It’s never too early to start reading to baby! Reading helps with eyesight and brain development; as kids grow older, reading teaches toddlers language skills, self-expression and other skills they’ll need as they begin school. For older kids, reading helps to explore subjects of interest and inspire their imaginations. Atlanta Parent asked Marcia Divack, Branch Group Administrator for Youth Services at Fulton County Library System, for her advice on helping parents get their kids started on the path to a lifelong love of reading.

How can babies and young children benefit from being read to by their caregiver? Reading to babies and young children exposes them to a greater number and variety of words. While talking to babies and children also helps build language skills, reading aloud to them gives them even more of a boost.

How can parents make reading with kids more enjoyable? Parents should set aside a time every day for reading and pick a comfortable spot with few distractions. This is a time for snuggling and bonding as well as reading. Parents should also engage children by asking openended questions about the text of the book.

What are some suggestions for parents for establishing a regular reading routine? The best time is at bedtime, when everyone is settling down for the day. It gives children and parents something to look forward to each day.

What types of books are best for babies and toddlers? Picture books with bright colors, especially good contrasting colors. Books at this age should not be text heavy and should have a good rhythm or a rhyming pattern.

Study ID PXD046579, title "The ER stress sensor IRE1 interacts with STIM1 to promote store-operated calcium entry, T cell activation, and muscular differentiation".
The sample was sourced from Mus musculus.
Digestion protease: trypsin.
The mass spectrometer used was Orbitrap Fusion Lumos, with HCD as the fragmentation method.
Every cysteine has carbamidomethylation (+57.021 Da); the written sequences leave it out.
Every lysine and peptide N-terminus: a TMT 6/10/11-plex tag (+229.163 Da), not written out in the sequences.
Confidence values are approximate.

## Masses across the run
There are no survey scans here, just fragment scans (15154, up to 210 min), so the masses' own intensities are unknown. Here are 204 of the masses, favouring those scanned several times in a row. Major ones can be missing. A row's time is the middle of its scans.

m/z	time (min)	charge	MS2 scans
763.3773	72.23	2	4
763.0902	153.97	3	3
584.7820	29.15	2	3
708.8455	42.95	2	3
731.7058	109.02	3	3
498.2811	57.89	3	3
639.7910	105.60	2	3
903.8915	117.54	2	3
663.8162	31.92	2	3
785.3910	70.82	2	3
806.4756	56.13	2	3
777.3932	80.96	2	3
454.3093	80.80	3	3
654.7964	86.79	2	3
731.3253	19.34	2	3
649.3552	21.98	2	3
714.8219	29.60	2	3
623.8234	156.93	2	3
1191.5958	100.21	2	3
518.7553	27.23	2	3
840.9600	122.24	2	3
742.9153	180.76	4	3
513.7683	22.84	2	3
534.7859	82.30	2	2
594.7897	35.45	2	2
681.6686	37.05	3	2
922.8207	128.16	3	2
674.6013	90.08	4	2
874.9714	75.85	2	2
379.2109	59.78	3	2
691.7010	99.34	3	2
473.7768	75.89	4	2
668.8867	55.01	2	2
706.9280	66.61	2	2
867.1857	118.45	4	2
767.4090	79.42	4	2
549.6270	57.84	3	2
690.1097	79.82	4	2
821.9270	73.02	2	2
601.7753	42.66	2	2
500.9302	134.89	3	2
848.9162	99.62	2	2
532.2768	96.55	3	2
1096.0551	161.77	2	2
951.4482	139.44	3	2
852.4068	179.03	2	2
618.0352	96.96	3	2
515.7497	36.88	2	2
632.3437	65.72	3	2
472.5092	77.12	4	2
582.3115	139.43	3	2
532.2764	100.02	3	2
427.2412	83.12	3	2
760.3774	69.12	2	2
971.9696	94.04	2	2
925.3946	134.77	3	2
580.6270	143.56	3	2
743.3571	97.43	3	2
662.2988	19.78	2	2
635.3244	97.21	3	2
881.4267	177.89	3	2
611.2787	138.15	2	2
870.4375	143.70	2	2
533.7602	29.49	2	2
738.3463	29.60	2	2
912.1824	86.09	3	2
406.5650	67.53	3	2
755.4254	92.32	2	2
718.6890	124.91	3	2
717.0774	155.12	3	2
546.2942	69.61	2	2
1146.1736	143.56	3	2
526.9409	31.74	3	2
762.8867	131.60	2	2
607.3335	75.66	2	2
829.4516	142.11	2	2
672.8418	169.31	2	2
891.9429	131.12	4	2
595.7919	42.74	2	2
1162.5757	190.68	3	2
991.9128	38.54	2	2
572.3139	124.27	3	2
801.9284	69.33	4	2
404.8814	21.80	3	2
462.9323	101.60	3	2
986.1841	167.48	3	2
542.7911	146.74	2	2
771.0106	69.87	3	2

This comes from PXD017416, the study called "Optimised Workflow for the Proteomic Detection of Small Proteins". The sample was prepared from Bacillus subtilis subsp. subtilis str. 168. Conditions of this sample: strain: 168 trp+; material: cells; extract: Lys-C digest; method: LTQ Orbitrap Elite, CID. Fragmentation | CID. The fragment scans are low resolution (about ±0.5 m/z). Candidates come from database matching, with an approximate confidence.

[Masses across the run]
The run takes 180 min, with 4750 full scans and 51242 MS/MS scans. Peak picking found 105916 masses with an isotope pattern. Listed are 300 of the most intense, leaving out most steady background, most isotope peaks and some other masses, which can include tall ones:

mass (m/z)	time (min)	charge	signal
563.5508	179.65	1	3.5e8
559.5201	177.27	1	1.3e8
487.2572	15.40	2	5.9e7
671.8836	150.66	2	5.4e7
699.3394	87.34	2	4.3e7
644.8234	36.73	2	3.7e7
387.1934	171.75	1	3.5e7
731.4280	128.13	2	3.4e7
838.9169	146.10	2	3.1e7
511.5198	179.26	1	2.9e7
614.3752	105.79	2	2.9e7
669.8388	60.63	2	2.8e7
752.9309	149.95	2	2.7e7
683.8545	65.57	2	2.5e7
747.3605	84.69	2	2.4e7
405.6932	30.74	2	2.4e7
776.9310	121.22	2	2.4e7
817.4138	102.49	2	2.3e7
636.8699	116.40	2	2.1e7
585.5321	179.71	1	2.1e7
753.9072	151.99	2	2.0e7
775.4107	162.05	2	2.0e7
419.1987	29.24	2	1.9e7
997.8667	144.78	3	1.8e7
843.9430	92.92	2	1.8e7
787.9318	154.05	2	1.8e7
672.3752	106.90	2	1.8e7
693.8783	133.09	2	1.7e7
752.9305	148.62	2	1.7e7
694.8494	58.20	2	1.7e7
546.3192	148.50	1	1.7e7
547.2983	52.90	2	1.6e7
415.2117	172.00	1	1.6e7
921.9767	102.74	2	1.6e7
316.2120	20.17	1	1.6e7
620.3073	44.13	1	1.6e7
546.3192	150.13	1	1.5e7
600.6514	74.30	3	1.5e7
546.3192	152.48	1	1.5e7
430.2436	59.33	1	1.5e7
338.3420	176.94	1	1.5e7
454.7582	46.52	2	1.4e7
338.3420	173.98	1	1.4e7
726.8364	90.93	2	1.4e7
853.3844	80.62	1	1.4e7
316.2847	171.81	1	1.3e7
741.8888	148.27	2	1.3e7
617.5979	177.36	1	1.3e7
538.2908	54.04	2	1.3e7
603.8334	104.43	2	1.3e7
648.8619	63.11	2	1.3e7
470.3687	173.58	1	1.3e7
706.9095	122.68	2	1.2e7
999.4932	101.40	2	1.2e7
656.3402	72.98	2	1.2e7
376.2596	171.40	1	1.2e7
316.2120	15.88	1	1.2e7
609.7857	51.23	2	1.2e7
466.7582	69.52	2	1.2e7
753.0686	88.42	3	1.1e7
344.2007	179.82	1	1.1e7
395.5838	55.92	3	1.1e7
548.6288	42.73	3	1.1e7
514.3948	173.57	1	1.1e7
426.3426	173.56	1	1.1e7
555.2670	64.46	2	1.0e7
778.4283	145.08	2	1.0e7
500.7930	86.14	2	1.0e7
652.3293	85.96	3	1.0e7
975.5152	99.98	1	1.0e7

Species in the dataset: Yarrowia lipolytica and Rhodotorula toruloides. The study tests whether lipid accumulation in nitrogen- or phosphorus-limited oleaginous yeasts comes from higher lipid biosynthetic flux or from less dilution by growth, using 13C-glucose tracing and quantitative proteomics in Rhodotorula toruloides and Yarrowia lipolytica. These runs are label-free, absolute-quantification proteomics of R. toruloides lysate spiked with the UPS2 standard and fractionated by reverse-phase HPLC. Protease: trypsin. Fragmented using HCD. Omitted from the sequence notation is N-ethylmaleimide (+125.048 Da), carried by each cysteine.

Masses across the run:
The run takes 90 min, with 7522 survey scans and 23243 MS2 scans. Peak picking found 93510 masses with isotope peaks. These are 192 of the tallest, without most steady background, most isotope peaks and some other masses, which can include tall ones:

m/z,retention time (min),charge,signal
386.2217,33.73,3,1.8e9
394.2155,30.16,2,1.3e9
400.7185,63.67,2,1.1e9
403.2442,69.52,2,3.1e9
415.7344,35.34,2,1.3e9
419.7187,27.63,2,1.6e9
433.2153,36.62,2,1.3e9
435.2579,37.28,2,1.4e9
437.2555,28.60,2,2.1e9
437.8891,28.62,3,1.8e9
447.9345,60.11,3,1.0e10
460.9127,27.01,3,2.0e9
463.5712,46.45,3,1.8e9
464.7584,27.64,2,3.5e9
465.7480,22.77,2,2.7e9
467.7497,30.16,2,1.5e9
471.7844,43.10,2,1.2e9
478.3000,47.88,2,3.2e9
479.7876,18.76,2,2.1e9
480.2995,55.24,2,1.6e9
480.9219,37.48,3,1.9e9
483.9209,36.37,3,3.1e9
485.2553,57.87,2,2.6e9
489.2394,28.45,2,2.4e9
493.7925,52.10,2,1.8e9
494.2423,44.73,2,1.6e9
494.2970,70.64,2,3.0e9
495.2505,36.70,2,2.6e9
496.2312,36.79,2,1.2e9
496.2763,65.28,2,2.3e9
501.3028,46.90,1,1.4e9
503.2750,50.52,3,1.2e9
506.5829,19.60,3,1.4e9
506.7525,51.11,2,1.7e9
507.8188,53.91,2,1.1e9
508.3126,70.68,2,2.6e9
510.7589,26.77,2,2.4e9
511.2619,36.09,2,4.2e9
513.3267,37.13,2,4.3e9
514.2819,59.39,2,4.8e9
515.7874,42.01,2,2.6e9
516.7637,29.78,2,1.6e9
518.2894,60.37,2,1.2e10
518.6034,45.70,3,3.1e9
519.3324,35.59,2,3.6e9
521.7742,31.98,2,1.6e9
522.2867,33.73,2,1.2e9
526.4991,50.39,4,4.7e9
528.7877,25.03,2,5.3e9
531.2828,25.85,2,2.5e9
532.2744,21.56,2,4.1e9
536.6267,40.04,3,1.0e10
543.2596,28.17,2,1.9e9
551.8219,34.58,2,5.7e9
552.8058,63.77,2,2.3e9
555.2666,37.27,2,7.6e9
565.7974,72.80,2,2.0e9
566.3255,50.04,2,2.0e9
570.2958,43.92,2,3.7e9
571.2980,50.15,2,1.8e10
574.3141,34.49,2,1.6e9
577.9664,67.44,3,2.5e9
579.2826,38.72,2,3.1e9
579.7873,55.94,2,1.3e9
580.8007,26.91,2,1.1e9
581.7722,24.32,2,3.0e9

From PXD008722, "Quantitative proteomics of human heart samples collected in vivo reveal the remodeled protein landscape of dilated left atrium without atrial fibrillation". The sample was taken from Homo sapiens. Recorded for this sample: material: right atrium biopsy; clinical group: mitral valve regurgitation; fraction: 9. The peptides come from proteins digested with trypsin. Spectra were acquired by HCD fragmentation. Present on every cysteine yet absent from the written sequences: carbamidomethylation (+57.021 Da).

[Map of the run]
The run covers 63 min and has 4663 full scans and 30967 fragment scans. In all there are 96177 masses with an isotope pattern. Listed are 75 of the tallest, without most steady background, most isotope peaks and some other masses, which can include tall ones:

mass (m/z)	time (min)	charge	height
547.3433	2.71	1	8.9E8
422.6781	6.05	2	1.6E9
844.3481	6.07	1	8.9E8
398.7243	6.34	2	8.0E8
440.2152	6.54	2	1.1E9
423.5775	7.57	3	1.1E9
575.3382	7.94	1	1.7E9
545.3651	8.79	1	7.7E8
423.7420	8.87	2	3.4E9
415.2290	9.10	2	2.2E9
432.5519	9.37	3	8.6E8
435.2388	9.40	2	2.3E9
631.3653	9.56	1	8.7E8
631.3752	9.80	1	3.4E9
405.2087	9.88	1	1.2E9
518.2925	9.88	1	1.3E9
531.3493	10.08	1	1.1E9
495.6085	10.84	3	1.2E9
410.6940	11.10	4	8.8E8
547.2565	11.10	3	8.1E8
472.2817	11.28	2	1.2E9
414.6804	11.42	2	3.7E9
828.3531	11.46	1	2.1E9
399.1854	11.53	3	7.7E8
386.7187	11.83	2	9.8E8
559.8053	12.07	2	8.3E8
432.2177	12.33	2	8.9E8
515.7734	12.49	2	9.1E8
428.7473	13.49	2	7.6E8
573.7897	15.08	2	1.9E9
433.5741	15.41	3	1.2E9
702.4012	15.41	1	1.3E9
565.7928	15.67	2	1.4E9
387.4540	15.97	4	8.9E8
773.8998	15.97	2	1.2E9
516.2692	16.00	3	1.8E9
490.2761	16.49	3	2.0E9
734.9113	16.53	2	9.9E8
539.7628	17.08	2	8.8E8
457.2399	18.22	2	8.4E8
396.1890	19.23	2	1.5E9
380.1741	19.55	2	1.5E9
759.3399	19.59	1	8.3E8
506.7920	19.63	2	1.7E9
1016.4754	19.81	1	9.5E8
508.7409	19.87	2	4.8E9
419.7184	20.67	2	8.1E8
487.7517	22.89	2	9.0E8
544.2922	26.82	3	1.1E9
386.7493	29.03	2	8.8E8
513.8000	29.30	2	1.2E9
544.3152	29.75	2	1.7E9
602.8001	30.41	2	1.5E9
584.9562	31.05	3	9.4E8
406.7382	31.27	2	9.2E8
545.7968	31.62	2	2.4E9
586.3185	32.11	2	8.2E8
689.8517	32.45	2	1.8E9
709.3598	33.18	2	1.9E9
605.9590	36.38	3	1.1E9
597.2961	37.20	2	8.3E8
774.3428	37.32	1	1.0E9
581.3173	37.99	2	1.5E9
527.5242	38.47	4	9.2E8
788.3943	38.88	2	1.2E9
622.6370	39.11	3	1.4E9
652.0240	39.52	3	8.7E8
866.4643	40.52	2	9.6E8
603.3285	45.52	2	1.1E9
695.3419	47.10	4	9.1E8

Destination Storytime

Check out all the places around Atlanta that offer story times for babies and toddlers.

Metro Atlanta Libraries. Make a trip to the library! Metro Atlanta libraries offer more than just books — they’re a wealth of resources for parents and kids. Check the event calendar at your local branch to find storytime events for babies and toddlers; many also incorporate singing, crafts and other fun activities. Find your local library at

Atlanta Botanical Garden. On Wednesdays through October, kids ages 1-4 can listen to stories about bees, flowers and other garden friends. Atlanta.

Atlanta History Center. Toddler Storytime for ages 1-5 is held the first Wednesday of each month, and includes themed storytelling, songs, crafts and other activities. Atlanta.

Barnes & Noble Booksellers. Children’s storytime is on Wednesday mornings at Barnes & Noble’s Buckhead location on Peachtree Road, Atlanta.

Fernbank Museum. Storytimes for ages 1-6 are held throughout the month; check the website for dates. Afterward, explore the NatureQuest play area and WildWoods forest. Atlanta.

Little Shop of Stories. This Decatur shop offers Storytime on Thursdays for ages 3 and younger, along with songs and play. Storytime for ages 2-6 is held each Tuesday. Decatur.

Marietta-Cobb Museum of Art. Kids ages 1-5 will hear a story and make an art project with their caregivers. September 19, 22 and 26. Marietta.

Southeastern Railway Museum. The Preschool Program for ages 2-4 is held the second Thursday of the month and centers around a themed vehicle of the month, with a story, songs and games. Duluth.